Moving the Brewhouse

We got up super early this morning to pack up the brewhouse and get it shipped over to the brewery in Chester, MD. ¬†Here’s a little clip of the brewhouse making its way over the Chesapeake Bay Bridge and into the brewery parking lot.

And special thanks to Tim for more photos of the move:

The Lowboy trailer arrives. We need the lowest possible trailer or else the brewhouse is too tall for highway travel.

The Brewhouse gets lifted onto the truck almost as a single piece…

The Whirlpool/Hot Liquor Tank is loaded separately to remain within highway width restrictions.

Everything loaded and strapped down.

Then it’s a 20 minute drive across the bridge to the new brewery location…

Unloading the brewhouse

Unloading the Whirlpool/Hot Liquor Tank

And after some extreme maneuvering with the Genie boom lift – it’s all inside!

Nice wall – now let’s cut a hole in it!

The construction team is busy at work (on a Sunday!) cutting a hole in the wall for our new equipment loading door.

This will lead directly into the heart of the brewery – right next to the brewhouse. We’ll be able to use this door to bring in large equipment like the brewhouse, fermenting tanks, and carbonation tanks. This is a much shorter path than the one from the rear truck loading doors, so we wouldn’t be forced to move everything whenever we buy a new piece of equipment.

Here you see the guys sawing a horizontal slot into the wall where they can slide in a reinforcing steel header before knocking out the blocks below it.

Ready to fit the first piece of steel header into place.

After the header is in place to support the wall above the door, it’s safe to start removing blocks.

Looking out. Instantly more ventilation than the building’s had in ten years and we’re loving it! The side parking lot will be a great place for outdoor festivities and with the door open everyone can watch the brewhouse in action.

After all the blocks are gone, a temporary plywood barrier is erected until the roll-up door is ready to be installed. This is also a great time to begin demolishing the 1970’s-era supermarket walls and ceiling tiles. Soon it’ll all be history – this new door will make it much easier to haul out demolition debris.

These guys have been fantastic to deal with – highly recommended.

I really need to do something about those weeds, right? Time to wind some new string onto the weed whacker.

Turning an empty supermarket into a brewery

Welcome to the saga of Cult Classic Brewing.

Wow… you got here early. We’re not exactly ready for guests just yet but we’d love to show you what’s going on!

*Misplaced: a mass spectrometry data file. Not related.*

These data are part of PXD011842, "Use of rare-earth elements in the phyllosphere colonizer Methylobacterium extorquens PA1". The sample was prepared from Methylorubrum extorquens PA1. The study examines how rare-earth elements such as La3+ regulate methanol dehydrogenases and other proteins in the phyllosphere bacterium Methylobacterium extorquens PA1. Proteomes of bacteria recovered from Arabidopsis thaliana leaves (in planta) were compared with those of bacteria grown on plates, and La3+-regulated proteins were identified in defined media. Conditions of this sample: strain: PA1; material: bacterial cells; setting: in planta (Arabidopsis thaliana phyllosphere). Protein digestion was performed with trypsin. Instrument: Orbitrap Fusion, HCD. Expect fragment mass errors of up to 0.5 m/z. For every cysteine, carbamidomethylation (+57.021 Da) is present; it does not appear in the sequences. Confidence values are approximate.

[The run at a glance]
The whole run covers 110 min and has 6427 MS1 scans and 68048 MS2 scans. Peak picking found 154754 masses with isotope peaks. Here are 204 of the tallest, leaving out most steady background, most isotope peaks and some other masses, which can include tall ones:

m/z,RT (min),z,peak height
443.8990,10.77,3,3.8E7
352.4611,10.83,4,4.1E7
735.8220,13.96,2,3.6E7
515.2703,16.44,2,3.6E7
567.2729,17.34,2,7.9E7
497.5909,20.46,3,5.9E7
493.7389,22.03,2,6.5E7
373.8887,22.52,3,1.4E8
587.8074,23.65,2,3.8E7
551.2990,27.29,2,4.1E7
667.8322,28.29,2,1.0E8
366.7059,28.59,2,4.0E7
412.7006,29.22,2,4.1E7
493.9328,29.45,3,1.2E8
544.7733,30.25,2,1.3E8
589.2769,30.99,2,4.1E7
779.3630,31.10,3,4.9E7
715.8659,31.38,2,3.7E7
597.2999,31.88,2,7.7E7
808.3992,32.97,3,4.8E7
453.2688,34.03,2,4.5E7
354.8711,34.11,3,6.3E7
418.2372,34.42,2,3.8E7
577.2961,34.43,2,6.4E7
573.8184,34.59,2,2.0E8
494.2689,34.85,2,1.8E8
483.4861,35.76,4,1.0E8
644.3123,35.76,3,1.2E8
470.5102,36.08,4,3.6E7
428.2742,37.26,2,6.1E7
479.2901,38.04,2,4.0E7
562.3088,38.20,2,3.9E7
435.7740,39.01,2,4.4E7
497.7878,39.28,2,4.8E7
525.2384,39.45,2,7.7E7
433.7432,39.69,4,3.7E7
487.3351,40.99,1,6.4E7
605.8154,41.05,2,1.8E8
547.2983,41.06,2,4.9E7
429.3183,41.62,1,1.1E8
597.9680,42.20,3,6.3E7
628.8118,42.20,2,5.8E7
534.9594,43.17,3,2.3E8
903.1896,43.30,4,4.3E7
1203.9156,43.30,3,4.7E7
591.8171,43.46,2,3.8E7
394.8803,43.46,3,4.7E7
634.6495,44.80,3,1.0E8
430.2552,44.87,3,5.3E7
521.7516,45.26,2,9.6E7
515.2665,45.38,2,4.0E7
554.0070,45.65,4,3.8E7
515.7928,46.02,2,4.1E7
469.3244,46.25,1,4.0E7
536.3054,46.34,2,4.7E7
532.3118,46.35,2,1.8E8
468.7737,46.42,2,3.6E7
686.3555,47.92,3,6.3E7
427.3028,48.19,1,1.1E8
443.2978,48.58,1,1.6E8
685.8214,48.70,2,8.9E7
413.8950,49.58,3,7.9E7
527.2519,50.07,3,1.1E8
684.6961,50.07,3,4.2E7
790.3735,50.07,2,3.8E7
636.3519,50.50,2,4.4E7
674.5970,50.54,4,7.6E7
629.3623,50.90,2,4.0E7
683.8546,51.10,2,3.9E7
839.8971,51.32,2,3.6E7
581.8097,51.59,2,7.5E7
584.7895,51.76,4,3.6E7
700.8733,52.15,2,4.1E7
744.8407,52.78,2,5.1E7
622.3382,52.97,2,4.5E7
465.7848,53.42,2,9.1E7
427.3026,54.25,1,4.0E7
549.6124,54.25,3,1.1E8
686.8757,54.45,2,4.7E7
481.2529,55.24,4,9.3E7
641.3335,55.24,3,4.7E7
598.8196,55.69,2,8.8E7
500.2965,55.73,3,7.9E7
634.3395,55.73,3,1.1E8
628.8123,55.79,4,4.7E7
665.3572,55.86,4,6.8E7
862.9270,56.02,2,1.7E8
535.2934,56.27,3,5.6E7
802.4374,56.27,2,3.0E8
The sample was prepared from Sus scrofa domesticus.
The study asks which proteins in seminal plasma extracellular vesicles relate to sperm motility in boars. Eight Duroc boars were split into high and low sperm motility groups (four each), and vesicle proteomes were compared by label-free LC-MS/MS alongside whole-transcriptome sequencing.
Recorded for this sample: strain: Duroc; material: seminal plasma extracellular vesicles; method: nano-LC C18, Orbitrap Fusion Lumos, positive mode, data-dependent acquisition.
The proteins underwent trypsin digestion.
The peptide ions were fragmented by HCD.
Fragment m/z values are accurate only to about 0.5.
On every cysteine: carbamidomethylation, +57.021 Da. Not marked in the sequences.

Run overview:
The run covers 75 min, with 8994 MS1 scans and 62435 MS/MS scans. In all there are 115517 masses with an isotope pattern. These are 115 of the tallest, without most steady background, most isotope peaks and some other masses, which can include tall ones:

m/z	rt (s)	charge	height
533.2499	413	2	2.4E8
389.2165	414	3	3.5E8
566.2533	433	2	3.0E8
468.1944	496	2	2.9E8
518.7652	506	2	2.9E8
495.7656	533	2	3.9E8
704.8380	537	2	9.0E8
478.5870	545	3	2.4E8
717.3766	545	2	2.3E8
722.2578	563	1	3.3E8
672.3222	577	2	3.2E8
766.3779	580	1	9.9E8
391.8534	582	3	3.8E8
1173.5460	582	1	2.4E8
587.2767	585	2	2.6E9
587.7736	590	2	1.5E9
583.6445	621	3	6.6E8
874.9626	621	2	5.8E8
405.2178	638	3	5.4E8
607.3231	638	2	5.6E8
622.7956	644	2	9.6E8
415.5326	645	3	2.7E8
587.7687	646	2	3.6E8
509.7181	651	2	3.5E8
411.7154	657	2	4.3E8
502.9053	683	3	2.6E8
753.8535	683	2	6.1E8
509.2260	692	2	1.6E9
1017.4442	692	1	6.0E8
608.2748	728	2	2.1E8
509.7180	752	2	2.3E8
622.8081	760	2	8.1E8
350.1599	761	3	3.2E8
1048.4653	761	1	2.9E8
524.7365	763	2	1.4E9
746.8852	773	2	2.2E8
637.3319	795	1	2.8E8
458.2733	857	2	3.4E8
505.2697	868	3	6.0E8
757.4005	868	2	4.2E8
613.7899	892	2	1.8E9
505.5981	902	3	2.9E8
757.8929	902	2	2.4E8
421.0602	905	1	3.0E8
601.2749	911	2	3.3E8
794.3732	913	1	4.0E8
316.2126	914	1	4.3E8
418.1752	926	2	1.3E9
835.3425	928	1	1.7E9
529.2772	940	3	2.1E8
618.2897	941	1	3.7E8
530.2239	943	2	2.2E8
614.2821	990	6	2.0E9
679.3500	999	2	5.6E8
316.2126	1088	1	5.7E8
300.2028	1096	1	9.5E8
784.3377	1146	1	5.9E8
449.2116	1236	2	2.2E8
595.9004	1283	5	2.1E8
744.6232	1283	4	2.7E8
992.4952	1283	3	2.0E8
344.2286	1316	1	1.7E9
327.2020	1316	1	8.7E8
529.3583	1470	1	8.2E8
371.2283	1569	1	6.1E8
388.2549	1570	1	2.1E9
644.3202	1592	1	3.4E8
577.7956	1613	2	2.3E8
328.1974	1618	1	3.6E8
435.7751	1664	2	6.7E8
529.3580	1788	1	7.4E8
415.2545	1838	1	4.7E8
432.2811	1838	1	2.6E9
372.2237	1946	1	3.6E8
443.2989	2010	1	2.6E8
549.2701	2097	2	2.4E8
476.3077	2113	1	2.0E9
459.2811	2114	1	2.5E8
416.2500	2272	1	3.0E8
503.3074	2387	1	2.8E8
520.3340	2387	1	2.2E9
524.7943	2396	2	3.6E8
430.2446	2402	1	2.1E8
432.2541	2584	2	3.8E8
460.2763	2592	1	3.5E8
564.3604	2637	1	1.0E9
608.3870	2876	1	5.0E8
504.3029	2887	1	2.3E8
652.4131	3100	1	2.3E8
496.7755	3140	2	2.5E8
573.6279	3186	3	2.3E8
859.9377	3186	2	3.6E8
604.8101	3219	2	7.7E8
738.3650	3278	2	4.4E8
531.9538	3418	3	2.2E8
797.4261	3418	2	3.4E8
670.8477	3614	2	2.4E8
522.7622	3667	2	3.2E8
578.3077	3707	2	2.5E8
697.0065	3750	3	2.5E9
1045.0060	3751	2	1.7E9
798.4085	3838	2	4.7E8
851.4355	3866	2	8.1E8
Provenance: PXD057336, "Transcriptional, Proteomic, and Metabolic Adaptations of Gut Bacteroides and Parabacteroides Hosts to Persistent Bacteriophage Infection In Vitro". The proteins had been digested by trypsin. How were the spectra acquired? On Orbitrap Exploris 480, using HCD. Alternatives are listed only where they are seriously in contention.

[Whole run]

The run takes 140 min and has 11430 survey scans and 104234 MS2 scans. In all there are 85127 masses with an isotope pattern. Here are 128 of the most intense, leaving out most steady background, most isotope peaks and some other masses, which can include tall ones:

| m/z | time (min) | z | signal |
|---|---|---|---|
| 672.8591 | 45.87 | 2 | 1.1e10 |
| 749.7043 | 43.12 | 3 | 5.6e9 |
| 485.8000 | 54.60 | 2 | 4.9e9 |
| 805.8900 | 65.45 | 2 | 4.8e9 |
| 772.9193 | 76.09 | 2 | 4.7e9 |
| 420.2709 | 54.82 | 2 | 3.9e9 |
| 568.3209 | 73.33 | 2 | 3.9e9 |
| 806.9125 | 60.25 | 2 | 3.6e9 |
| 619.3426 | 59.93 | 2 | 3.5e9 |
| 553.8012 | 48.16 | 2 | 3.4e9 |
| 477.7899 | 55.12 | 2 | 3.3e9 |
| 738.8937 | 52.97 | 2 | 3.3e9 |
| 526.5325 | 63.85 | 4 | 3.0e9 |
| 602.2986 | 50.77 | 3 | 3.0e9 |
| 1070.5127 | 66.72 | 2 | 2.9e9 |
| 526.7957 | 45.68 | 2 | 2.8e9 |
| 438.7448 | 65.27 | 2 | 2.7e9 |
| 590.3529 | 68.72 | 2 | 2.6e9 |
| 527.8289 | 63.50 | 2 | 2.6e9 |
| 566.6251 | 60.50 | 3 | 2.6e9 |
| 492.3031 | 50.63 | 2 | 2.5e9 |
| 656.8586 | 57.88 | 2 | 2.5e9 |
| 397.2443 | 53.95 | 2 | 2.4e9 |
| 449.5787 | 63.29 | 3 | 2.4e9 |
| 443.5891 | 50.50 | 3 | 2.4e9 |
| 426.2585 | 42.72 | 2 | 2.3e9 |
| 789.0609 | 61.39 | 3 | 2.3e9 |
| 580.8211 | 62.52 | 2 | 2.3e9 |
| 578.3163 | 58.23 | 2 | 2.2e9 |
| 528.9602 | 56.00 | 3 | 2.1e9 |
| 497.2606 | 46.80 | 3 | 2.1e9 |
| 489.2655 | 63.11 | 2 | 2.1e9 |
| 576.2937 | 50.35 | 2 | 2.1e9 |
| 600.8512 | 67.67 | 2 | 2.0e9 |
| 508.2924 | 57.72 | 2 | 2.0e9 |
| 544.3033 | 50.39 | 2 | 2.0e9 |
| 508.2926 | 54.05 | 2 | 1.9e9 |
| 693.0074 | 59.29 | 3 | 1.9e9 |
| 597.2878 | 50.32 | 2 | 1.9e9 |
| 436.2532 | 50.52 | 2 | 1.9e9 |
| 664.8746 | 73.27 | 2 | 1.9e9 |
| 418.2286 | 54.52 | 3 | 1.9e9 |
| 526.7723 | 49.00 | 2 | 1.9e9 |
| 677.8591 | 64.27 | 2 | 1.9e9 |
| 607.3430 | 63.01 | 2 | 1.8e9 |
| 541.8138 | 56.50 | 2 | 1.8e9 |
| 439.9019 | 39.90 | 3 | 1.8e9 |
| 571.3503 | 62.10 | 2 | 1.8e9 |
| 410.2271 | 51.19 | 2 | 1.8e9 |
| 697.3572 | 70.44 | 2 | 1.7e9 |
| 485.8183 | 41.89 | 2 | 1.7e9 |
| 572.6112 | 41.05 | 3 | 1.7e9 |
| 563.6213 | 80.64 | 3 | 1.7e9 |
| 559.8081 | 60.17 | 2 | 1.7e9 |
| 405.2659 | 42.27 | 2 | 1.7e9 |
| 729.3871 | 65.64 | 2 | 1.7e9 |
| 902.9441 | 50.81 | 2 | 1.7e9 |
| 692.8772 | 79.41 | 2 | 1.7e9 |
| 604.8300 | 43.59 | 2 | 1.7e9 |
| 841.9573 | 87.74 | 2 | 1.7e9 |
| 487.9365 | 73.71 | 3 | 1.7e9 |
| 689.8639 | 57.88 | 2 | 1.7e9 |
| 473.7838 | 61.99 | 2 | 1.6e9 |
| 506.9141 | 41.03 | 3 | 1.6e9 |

We’re just beginning construction for the brewery. Between building time and waiting for brewery permits, we expect to be open for business in the spring or summer of 2018. As things move along we’ll post updates, photos, end the occasional video so you can keep up with our progress.

Cult Classic Brewing is taking over a building that used to be an Acme Supermarket. It’s been vacant for almost a decade. Here’s a look at the building before we start doing anything with it.

You can still see scars on the floor where the old supermarket aisles used to stand.

Gloomy, right? Very few of the lights work anymore. The supermarket lighting was controlled by a 1980’s-era electronic timer that gave up the ghost long ago. Not worth fixing it though since the drop ceiling & lights will be demolished soon.

Behind the rear wall. The doors on the right lead out to the deli, and off to the right is the loading dock. Straight ahead lay the remnants of the meat department coolers. Above them is a mezzanine with offices, the electrical room, and the store’s massive HVAC unit.

This is the old air conditioning compressor up in the mezzanine. Those refrigerant pipes are 2-1/2″ diameter! I’d be terrified to learn how much electricity it uses. Fortunately it’s getting replaced with a new, and much more efficient, air conditioning unit.

Up on the roof. This is the old dish for the Acme’s computer network satellite, and you can see racks that used to hold refrigeration units for the deli/meat/seafood cases and refrigerated/frozen food aisles. They’ll make it that much easier to install our brewery glycol chiller.¬†

Thanks to Katherine Gaines of AmbientEye Photography for these shots

So what are we doing first?
This weekend we’re coordinating everything needed to move the brewhouse into our new location.

A new, larger door was required so the construction crew has been cutting a hole in the wall. Since we’ve got to chop a hole anyway, the thought is to install a door that’s big enough for anything we can imagine purchasing over the next decade or two. This, of course, leads to much daydreaming about the future – and looking up dimensions of equipment we can only dream of at the moment.